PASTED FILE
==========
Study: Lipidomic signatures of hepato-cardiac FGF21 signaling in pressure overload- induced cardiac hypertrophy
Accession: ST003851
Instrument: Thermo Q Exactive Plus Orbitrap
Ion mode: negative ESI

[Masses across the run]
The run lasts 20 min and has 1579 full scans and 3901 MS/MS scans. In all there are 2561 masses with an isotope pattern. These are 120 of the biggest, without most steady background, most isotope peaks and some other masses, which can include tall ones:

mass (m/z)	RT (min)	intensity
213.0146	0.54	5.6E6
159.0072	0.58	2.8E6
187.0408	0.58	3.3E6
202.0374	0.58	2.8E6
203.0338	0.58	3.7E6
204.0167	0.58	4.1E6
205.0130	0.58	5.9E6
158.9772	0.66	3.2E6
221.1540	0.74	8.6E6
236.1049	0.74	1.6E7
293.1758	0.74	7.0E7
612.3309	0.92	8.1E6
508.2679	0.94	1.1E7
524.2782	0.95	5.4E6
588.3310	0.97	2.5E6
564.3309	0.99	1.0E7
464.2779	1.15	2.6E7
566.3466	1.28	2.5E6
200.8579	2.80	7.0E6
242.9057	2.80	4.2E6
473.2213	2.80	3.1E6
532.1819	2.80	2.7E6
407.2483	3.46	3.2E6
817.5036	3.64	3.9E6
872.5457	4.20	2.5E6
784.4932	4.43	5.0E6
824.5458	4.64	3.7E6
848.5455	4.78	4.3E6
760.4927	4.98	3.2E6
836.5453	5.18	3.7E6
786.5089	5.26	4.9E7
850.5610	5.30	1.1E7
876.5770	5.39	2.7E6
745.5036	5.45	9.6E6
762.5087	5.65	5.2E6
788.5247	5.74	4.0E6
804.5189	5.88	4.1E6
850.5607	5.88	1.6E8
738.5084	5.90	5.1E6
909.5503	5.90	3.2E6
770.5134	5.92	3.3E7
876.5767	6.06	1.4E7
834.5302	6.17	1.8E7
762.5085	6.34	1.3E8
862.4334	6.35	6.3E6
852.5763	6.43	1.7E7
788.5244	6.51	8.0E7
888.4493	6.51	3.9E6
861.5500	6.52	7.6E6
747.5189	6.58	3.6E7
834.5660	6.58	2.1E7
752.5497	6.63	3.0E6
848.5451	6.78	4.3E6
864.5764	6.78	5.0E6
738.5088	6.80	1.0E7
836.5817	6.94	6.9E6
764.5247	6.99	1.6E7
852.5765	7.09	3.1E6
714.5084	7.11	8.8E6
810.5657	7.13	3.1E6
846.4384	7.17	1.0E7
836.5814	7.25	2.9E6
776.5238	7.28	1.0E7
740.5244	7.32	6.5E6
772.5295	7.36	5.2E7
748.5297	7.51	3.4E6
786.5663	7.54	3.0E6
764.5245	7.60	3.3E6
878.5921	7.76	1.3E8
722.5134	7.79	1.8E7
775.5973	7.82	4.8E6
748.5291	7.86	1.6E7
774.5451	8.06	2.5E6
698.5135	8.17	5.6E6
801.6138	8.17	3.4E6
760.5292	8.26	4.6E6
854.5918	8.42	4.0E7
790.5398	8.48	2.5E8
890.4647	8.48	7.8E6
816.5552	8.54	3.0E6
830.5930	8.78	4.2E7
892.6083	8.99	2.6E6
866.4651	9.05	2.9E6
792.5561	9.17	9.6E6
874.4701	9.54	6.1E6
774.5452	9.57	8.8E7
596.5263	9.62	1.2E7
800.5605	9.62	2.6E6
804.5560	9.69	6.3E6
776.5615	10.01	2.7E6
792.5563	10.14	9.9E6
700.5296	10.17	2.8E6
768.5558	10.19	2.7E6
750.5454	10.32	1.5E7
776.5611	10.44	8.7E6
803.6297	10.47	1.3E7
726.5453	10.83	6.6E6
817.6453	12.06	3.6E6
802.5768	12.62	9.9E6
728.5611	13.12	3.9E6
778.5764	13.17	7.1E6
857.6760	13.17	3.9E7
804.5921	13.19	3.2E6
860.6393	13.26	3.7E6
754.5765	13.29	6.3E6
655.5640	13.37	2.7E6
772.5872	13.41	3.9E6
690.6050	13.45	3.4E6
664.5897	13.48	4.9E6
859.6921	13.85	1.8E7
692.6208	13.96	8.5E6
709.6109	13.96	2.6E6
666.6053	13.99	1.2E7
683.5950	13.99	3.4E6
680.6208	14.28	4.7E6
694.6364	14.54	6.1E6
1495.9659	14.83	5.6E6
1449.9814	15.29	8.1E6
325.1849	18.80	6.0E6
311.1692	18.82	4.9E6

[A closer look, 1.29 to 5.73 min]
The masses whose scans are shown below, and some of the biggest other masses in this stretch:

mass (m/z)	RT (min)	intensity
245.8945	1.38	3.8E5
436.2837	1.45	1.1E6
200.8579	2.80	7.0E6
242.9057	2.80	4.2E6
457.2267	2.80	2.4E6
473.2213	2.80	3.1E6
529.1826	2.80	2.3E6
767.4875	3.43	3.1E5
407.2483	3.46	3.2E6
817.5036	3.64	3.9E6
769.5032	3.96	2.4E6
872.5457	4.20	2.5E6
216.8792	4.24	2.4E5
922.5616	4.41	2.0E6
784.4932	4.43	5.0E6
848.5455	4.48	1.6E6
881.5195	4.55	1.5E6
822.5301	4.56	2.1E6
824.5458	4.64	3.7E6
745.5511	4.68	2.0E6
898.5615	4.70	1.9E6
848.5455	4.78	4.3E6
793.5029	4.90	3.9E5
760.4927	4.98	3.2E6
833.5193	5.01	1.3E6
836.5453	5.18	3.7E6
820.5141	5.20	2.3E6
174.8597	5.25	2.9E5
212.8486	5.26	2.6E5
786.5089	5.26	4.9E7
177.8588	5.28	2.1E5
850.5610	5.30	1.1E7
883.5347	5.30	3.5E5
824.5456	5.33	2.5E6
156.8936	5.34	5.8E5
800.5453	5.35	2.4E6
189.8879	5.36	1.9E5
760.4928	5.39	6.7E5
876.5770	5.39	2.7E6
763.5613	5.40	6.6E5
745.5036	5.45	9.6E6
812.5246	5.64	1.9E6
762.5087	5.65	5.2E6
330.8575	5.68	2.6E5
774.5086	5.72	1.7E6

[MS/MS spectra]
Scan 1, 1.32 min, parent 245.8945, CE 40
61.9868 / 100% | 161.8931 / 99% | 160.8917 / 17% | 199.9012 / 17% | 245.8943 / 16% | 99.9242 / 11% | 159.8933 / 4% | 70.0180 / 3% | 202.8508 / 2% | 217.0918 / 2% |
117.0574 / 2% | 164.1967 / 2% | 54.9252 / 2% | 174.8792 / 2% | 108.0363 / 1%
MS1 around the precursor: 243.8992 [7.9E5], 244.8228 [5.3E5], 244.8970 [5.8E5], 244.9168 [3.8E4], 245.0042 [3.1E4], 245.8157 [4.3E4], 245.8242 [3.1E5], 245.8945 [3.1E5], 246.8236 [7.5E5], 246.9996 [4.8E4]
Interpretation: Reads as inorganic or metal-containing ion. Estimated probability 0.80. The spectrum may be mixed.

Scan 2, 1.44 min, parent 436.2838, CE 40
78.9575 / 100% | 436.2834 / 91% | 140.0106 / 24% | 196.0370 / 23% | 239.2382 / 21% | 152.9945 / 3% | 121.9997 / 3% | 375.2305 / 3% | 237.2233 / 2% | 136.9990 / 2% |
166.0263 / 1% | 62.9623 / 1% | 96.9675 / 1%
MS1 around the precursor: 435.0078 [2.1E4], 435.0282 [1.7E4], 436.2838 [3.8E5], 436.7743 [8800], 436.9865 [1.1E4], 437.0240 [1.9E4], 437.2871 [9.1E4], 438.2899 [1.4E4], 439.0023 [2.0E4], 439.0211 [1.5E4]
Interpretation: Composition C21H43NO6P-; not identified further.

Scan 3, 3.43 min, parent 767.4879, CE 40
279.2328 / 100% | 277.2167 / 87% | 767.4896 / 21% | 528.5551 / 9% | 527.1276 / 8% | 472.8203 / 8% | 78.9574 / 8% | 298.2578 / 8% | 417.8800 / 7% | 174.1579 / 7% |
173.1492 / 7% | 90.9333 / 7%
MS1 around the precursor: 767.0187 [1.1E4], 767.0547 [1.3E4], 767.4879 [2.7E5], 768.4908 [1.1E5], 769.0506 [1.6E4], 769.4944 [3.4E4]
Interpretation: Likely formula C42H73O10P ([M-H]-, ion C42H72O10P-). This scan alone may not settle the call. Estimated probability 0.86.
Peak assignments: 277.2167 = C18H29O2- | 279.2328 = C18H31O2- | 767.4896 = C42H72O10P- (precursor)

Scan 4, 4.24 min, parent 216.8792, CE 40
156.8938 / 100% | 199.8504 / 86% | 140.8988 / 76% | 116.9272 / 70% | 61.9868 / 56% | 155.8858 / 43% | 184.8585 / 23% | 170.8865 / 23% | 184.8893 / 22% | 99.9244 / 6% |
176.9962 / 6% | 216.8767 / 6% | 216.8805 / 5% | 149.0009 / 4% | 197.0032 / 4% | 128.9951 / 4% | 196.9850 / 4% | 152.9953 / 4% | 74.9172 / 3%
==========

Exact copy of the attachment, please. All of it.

Study: Lipidomic signatures of hepato-cardiac FGF21 signaling in pressure overload- induced cardiac hypertrophy
Accession: ST003851
Instrument: Thermo Q Exactive Plus Orbitrap
Ion mode: negative ESI

[Masses across the run]
The run lasts 20 min and has 1579 full scans and 3901 MS/MS scans. In all there are 2561 masses with an isotope pattern. These are 120 of the biggest, without most steady background, most isotope peaks and some other masses, which can include tall ones:

mass (m/z)	RT (min)	intensity
213.0146	0.54	5.6E6
159.0072	0.58	2.8E6
187.0408	0.58	3.3E6
202.0374	0.58	2.8E6
203.0338	0.58	3.7E6
204.0167	0.58	4.1E6
205.0130	0.58	5.9E6
158.9772	0.66	3.2E6
221.1540	0.74	8.6E6
236.1049	0.74	1.6E7
293.1758	0.74	7.0E7
612.3309	0.92	8.1E6
508.2679	0.94	1.1E7
524.2782	0.95	5.4E6
588.3310	0.97	2.5E6
564.3309	0.99	1.0E7
464.2779	1.15	2.6E7
566.3466	1.28	2.5E6
200.8579	2.80	7.0E6
242.9057	2.80	4.2E6
473.2213	2.80	3.1E6
532.1819	2.80	2.7E6
407.2483	3.46	3.2E6
817.5036	3.64	3.9E6
872.5457	4.20	2.5E6
784.4932	4.43	5.0E6
824.5458	4.64	3.7E6
848.5455	4.78	4.3E6
760.4927	4.98	3.2E6
836.5453	5.18	3.7E6
786.5089	5.26	4.9E7
850.5610	5.30	1.1E7
876.5770	5.39	2.7E6
745.5036	5.45	9.6E6
762.5087	5.65	5.2E6
788.5247	5.74	4.0E6
804.5189	5.88	4.1E6
850.5607	5.88	1.6E8
738.5084	5.90	5.1E6
909.5503	5.90	3.2E6
770.5134	5.92	3.3E7
876.5767	6.06	1.4E7
834.5302	6.17	1.8E7
762.5085	6.34	1.3E8
862.4334	6.35	6.3E6
852.5763	6.43	1.7E7
788.5244	6.51	8.0E7
888.4493	6.51	3.9E6
861.5500	6.52	7.6E6
747.5189	6.58	3.6E7
834.5660	6.58	2.1E7
752.5497	6.63	3.0E6
848.5451	6.78	4.3E6
864.5764	6.78	5.0E6
738.5088	6.80	1.0E7
836.5817	6.94	6.9E6
764.5247	6.99	1.6E7
852.5765	7.09	3.1E6
714.5084	7.11	8.8E6
810.5657	7.13	3.1E6
846.4384	7.17	1.0E7
836.5814	7.25	2.9E6
776.5238	7.28	1.0E7
740.5244	7.32	6.5E6
772.5295	7.36	5.2E7
748.5297	7.51	3.4E6
786.5663	7.54	3.0E6
764.5245	7.60	3.3E6
878.5921	7.76	1.3E8
722.5134	7.79	1.8E7
775.5973	7.82	4.8E6
748.5291	7.86	1.6E7
774.5451	8.06	2.5E6
698.5135	8.17	5.6E6
801.6138	8.17	3.4E6
760.5292	8.26	4.6E6
854.5918	8.42	4.0E7
790.5398	8.48	2.5E8
890.4647	8.48	7.8E6
816.5552	8.54	3.0E6
830.5930	8.78	4.2E7
892.6083	8.99	2.6E6
866.4651	9.05	2.9E6
792.5561	9.17	9.6E6
874.4701	9.54	6.1E6
774.5452	9.57	8.8E7
596.5263	9.62	1.2E7
800.5605	9.62	2.6E6
804.5560	9.69	6.3E6
776.5615	10.01	2.7E6
792.5563	10.14	9.9E6
700.5296	10.17	2.8E6
768.5558	10.19	2.7E6
750.5454	10.32	1.5E7
776.5611	10.44	8.7E6
803.6297	10.47	1.3E7
726.5453	10.83	6.6E6
817.6453	12.06	3.6E6
802.5768	12.62	9.9E6
728.5611	13.12	3.9E6
778.5764	13.17	7.1E6
857.6760	13.17	3.9E7
804.5921	13.19	3.2E6
860.6393	13.26	3.7E6
754.5765	13.29	6.3E6
655.5640	13.37	2.7E6
772.5872	13.41	3.9E6
690.6050	13.45	3.4E6
664.5897	13.48	4.9E6
859.6921	13.85	1.8E7
692.6208	13.96	8.5E6
709.6109	13.96	2.6E6
666.6053	13.99	1.2E7
683.5950	13.99	3.4E6
680.6208	14.28	4.7E6
694.6364	14.54	6.1E6
1495.9659	14.83	5.6E6
1449.9814	15.29	8.1E6
325.1849	18.80	6.0E6
311.1692	18.82	4.9E6

[A closer look, 1.29 to 5.73 min]
The masses whose scans are shown below, and some of the biggest other masses in this stretch:

mass (m/z)	RT (min)	intensity
245.8945	1.38	3.8E5
436.2837	1.45	1.1E6
200.8579	2.80	7.0E6
242.9057	2.80	4.2E6
457.2267	2.80	2.4E6
473.2213	2.80	3.1E6
529.1826	2.80	2.3E6
767.4875	3.43	3.1E5
407.2483	3.46	3.2E6
817.5036	3.64	3.9E6
769.5032	3.96	2.4E6
872.5457	4.20	2.5E6
216.8792	4.24	2.4E5
922.5616	4.41	2.0E6
784.4932	4.43	5.0E6
848.5455	4.48	1.6E6
881.5195	4.55	1.5E6
822.5301	4.56	2.1E6
824.5458	4.64	3.7E6
745.5511	4.68	2.0E6
898.5615	4.70	1.9E6
848.5455	4.78	4.3E6
793.5029	4.90	3.9E5
760.4927	4.98	3.2E6
833.5193	5.01	1.3E6
836.5453	5.18	3.7E6
820.5141	5.20	2.3E6
174.8597	5.25	2.9E5
212.8486	5.26	2.6E5
786.5089	5.26	4.9E7
177.8588	5.28	2.1E5
850.5610	5.30	1.1E7
883.5347	5.30	3.5E5
824.5456	5.33	2.5E6
156.8936	5.34	5.8E5
800.5453	5.35	2.4E6
189.8879	5.36	1.9E5
760.4928	5.39	6.7E5
876.5770	5.39	2.7E6
763.5613	5.40	6.6E5
745.5036	5.45	9.6E6
812.5246	5.64	1.9E6
762.5087	5.65	5.2E6
330.8575	5.68	2.6E5
774.5086	5.72	1.7E6

[MS/MS spectra]
Scan 1, 1.32 min, parent 245.8945, CE 40
61.9868 / 100% | 161.8931 / 99% | 160.8917 / 17% | 199.9012 / 17% | 245.8943 / 16% | 99.9242 / 11% | 159.8933 / 4% | 70.0180 / 3% | 202.8508 / 2% | 217.0918 / 2% |
117.0574 / 2% | 164.1967 / 2% | 54.9252 / 2% | 174.8792 / 2% | 108.0363 / 1%
MS1 around the precursor: 243.8992 [7.9E5], 244.8228 [5.3E5], 244.8970 [5.8E5], 244.9168 [3.8E4], 245.0042 [3.1E4], 245.8157 [4.3E4], 245.8242 [3.1E5], 245.8945 [3.1E5], 246.8236 [7.5E5], 246.9996 [4.8E4]
Interpretation: Reads as inorganic or metal-containing ion. Estimated probability 0.80. The spectrum may be mixed.

Scan 2, 1.44 min, parent 436.2838, CE 40
78.9575 / 100% | 436.2834 / 91% | 140.0106 / 24% | 196.0370 / 23% | 239.2382 / 21% | 152.9945 / 3% | 121.9997 / 3% | 375.2305 / 3% | 237.2233 / 2% | 136.9990 / 2% |
166.0263 / 1% | 62.9623 / 1% | 96.9675 / 1%
MS1 around the precursor: 435.0078 [2.1E4], 435.0282 [1.7E4], 436.2838 [3.8E5], 436.7743 [8800], 436.9865 [1.1E4], 437.0240 [1.9E4], 437.2871 [9.1E4], 438.2899 [1.4E4], 439.0023 [2.0E4], 439.0211 [1.5E4]
Interpretation: Composition C21H43NO6P-; not identified further.

Scan 3, 3.43 min, parent 767.4879, CE 40
279.2328 / 100% | 277.2167 / 87% | 767.4896 / 21% | 528.5551 / 9% | 527.1276 / 8% | 472.8203 / 8% | 78.9574 / 8% | 298.2578 / 8% | 417.8800 / 7% | 174.1579 / 7% |
173.1492 / 7% | 90.9333 / 7%
MS1 around the precursor: 767.0187 [1.1E4], 767.0547 [1.3E4], 767.4879 [2.7E5], 768.4908 [1.1E5], 769.0506 [1.6E4], 769.4944 [3.4E4]
Interpretation: Likely formula C42H73O10P ([M-H]-, ion C42H72O10P-). This scan alone may not settle the call. Estimated probability 0.86.
Peak assignments: 277.2167 = C18H29O2- | 279.2328 = C18H31O2- | 767.4896 = C42H72O10P- (precursor)

Scan 4, 4.24 min, parent 216.8792, CE 40
156.8938 / 100% | 199.8504 / 86% | 140.8988 / 76% | 116.9272 / 70% | 61.9868 / 56% | 155.8858 / 43% | 184.8585 / 23% | 170.8865 / 23% | 184.8893 / 22% | 99.9244 / 6% |
176.9962 / 6% | 216.8767 / 6% | 216.8805 / 5% | 149.0009 / 4% | 197.0032 / 4% | 128.9951 / 4% | 196.9850 / 4% | 152.9953 / 4% | 74.9172 / 3%